An explosion ripped through the international arrivals hall at Moscow's busiest airport on Monday, killing 35 people and wounding about 180, officials said. The Russian president called it a terror attack.
The state RIA Novosti news agency, citing law enforcement sources, said the mid-afternoon explosion at Domodedovo Airport may have been caused by a suicide bomber.
There were no reports of any Israeli casualties in the blast. The Foreign Ministry said El Al flight scheduled to depart for Moscow on Monday and overnight Tuesday have been cancelled. The ministry said all El Al employees working at the airport in Moscow were unharmed.
Shiyeh Daitem, a representative of the ZAKA voluntary rescue organization in Russia, said he does not know of any Jews who were injured during the explosion at an airport in Moscow.
"Large security forces have been deployed at the airport and are checking everyone thoroughly. I've never seen anything like it," he said. (Yael Branovsky)
Yehuda, an Israeli who was supposed to board a flight from Moscow to Tel Aviv, spoke to Ynet about the "scandalous" security at the airport, even after the attack.
"They (security personnel) continue to check only luggage, and anyone can enter freely." he said. "
Moscow resident Victoria told Ynet, "In the parking lot there is a side entrance from which one can enter the airport without being checked. There are no police officers at the entrance and no metal detectors. Everyone knows about this entrance. It angers me that our government is not doing anything for our security."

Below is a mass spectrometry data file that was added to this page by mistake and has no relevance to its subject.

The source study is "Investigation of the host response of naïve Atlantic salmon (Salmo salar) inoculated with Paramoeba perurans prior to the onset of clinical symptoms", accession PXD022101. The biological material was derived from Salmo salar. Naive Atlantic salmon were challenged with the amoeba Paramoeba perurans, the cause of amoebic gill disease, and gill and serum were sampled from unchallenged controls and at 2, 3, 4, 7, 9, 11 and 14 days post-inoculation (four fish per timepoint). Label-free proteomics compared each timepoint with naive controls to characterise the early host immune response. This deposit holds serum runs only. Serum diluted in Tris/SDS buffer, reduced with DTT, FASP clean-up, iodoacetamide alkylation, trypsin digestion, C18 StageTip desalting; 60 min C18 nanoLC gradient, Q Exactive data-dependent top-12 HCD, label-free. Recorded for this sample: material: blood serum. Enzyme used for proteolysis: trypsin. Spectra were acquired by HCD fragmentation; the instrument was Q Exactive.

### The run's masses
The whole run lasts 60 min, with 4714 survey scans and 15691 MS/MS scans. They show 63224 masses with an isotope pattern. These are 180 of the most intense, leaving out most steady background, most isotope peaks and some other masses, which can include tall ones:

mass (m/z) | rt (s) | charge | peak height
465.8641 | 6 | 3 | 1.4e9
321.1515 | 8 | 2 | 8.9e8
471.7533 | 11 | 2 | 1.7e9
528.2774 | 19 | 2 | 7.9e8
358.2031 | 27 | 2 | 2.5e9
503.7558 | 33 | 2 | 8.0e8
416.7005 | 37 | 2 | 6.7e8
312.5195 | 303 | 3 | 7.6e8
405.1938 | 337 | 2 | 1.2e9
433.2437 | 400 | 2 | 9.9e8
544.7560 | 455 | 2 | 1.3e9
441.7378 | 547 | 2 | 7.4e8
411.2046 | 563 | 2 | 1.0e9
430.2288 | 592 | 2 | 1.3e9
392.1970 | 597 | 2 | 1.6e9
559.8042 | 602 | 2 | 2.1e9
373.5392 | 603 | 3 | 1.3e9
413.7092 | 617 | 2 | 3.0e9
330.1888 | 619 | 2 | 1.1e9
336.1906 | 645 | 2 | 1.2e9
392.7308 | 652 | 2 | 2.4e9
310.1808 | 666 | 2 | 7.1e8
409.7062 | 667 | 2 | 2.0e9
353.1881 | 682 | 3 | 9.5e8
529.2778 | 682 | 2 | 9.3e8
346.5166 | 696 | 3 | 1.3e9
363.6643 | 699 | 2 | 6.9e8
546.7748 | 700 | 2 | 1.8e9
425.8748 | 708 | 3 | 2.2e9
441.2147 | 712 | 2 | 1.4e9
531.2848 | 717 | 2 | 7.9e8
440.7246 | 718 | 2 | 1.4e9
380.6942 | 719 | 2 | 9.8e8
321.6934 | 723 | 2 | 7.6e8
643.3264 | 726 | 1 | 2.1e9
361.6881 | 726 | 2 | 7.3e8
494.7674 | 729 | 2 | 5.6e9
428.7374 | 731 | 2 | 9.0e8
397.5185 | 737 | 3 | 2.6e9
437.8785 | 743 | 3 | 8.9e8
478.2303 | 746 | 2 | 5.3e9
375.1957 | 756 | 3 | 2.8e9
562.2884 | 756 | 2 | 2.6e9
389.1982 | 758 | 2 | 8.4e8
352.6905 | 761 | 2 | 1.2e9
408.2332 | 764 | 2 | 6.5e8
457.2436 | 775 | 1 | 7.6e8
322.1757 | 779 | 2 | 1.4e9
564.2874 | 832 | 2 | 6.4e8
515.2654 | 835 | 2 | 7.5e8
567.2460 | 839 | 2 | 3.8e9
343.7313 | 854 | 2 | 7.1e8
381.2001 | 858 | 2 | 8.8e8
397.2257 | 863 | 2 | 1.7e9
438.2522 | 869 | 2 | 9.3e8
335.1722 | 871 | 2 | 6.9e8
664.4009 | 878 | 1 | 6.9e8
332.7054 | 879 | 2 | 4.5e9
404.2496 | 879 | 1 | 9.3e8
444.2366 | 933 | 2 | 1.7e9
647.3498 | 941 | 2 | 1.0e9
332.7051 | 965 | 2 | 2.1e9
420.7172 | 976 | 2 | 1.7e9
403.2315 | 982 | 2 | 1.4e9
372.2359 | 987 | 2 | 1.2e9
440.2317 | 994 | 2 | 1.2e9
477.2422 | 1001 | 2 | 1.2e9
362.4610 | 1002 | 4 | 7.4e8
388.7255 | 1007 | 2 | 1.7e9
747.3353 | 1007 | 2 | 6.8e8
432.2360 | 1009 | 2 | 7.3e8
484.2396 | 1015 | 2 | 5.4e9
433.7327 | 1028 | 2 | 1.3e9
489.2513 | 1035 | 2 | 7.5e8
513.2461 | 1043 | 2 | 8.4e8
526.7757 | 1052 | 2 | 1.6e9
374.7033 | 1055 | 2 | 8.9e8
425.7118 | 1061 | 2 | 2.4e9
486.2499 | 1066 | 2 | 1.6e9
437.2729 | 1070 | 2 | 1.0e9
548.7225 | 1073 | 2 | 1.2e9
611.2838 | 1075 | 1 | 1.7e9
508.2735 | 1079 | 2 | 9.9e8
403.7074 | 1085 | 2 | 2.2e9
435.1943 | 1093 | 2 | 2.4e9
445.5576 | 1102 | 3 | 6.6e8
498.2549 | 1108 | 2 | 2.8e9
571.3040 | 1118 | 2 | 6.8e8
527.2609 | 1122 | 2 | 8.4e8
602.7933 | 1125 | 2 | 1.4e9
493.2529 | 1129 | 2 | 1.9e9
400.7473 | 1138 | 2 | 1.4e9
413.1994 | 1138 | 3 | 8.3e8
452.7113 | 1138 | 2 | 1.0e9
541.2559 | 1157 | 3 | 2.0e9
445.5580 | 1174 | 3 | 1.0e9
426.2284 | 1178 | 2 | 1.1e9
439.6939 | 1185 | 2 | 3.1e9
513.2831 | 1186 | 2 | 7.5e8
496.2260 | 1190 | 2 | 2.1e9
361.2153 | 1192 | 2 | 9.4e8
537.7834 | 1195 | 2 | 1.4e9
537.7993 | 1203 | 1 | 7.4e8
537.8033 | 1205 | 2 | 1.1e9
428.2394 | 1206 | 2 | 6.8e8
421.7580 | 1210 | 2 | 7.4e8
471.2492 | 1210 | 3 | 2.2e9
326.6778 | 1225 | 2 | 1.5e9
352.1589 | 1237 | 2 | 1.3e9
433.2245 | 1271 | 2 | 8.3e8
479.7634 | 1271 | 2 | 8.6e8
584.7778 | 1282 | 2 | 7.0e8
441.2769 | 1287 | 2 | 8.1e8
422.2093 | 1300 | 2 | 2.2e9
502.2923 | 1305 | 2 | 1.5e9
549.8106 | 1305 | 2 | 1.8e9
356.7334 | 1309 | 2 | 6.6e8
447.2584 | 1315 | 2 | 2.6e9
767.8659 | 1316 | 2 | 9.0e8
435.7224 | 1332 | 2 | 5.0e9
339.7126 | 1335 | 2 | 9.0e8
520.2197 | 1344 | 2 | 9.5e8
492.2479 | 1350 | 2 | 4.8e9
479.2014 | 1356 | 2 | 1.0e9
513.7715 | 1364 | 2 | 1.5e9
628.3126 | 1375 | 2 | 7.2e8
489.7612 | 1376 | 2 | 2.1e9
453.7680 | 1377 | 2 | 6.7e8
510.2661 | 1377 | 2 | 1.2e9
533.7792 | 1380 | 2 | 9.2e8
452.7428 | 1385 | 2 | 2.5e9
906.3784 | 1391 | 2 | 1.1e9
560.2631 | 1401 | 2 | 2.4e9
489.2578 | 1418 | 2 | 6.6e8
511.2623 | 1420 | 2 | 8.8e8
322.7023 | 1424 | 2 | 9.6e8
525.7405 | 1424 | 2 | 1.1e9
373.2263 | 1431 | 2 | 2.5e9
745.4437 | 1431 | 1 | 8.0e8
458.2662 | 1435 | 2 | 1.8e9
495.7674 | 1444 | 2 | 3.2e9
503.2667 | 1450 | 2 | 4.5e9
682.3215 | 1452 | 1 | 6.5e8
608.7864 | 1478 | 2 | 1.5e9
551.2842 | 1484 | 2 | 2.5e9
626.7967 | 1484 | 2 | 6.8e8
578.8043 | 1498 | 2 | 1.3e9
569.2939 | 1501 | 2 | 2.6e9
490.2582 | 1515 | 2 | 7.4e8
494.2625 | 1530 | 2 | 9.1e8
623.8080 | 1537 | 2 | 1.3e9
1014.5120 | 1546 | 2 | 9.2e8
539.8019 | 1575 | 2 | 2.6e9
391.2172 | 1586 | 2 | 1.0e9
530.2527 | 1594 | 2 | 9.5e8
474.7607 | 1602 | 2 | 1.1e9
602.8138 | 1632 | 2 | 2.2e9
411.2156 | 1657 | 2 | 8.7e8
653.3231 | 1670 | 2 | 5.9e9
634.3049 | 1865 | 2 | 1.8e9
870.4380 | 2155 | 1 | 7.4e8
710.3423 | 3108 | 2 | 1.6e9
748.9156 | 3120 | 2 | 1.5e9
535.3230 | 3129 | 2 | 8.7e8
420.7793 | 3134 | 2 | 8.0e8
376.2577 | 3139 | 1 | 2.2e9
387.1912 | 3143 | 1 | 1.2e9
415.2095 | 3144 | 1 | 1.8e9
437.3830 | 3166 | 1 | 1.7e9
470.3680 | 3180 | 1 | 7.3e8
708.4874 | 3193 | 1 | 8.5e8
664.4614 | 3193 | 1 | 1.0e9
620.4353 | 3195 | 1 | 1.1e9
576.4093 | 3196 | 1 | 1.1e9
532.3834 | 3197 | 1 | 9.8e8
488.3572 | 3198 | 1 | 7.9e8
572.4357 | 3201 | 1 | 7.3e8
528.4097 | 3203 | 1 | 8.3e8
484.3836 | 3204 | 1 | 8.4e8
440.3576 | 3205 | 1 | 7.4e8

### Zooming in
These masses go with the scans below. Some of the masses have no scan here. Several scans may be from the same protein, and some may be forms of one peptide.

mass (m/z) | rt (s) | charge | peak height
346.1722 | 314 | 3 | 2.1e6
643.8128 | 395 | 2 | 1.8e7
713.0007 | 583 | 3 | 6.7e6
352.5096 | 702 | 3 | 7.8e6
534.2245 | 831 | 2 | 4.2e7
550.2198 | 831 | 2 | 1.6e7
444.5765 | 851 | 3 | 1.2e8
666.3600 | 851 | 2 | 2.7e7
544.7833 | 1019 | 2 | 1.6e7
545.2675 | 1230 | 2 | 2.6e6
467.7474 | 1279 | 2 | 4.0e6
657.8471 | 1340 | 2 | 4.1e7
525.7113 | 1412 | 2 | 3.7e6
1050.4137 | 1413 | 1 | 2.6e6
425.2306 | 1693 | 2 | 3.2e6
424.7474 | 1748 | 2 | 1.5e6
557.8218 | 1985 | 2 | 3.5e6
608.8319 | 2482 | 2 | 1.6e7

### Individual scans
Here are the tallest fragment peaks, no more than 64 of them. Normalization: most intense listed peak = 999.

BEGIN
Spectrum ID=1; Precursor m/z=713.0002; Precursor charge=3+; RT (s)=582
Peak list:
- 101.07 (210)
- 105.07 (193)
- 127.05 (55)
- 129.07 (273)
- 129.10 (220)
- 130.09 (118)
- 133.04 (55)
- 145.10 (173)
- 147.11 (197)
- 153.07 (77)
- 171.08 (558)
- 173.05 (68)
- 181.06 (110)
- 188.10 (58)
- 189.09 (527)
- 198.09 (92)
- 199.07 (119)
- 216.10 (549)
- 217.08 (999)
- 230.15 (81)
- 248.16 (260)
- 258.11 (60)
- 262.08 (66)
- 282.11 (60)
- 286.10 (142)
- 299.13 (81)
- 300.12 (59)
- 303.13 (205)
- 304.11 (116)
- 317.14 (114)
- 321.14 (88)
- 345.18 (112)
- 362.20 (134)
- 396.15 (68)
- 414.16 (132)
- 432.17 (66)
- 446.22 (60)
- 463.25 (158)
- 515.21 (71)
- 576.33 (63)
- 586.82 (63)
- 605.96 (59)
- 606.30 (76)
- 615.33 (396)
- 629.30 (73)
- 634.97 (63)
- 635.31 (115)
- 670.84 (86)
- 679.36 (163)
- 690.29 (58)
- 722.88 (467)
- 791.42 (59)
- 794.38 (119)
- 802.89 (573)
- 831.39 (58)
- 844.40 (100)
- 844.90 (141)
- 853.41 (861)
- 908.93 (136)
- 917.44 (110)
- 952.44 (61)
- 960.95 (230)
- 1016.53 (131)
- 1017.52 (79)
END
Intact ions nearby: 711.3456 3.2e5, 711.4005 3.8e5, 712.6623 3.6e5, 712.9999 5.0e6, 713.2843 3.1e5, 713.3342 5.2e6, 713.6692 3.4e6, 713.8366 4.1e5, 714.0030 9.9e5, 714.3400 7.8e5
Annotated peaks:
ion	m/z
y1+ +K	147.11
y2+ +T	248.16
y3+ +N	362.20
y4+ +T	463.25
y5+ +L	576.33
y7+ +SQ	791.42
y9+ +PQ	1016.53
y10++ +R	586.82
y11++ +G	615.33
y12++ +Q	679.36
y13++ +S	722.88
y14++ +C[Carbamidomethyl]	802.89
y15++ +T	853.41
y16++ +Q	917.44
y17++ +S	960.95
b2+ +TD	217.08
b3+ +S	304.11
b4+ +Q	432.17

Police officials in Moscow said Russia's secret service received warnings of a possible terror attack. They said security personnel searched for three suspects but were unable to prevent them from entering the airport.
An amateur video posted on YouTube showed the terminal engulfed by smoke, with a pile of bodies in one section and other bodies scattered around the floor. Luggage lay strewn across the ground and there were several small fires. A dazed man in a suit pushed a baggage cart through the carnage.
"From the preliminary information we have, it was a terror attack," President Dmitry Medvedev told officials in a televised briefing.
He ordered authorities to beef up security at Moscow's two other commercial airports and other key transport facilities, including the subway system, the target of past terror attacks. He said the explosion demonstrated that security regulations had been breached.
Medvedev postponed his planned Tuesday departure for the World Economic Forum in Davos, Switzerland, where he was to give the opening address on Wednesday.
Although there have been repeated attacks on the Moscow subway and on Russian trains - most blamed on Chechen militants - the bombing Monday was the first involving a Russian airport since 2004.
Sergei Lavochkin, who was waiting in the arrivals hall for a friend to arrive from Cuba, said he saw emergency teams carrying bloodied people out of the terminal.
Evacuating wounded after blast (Photo: Reuters)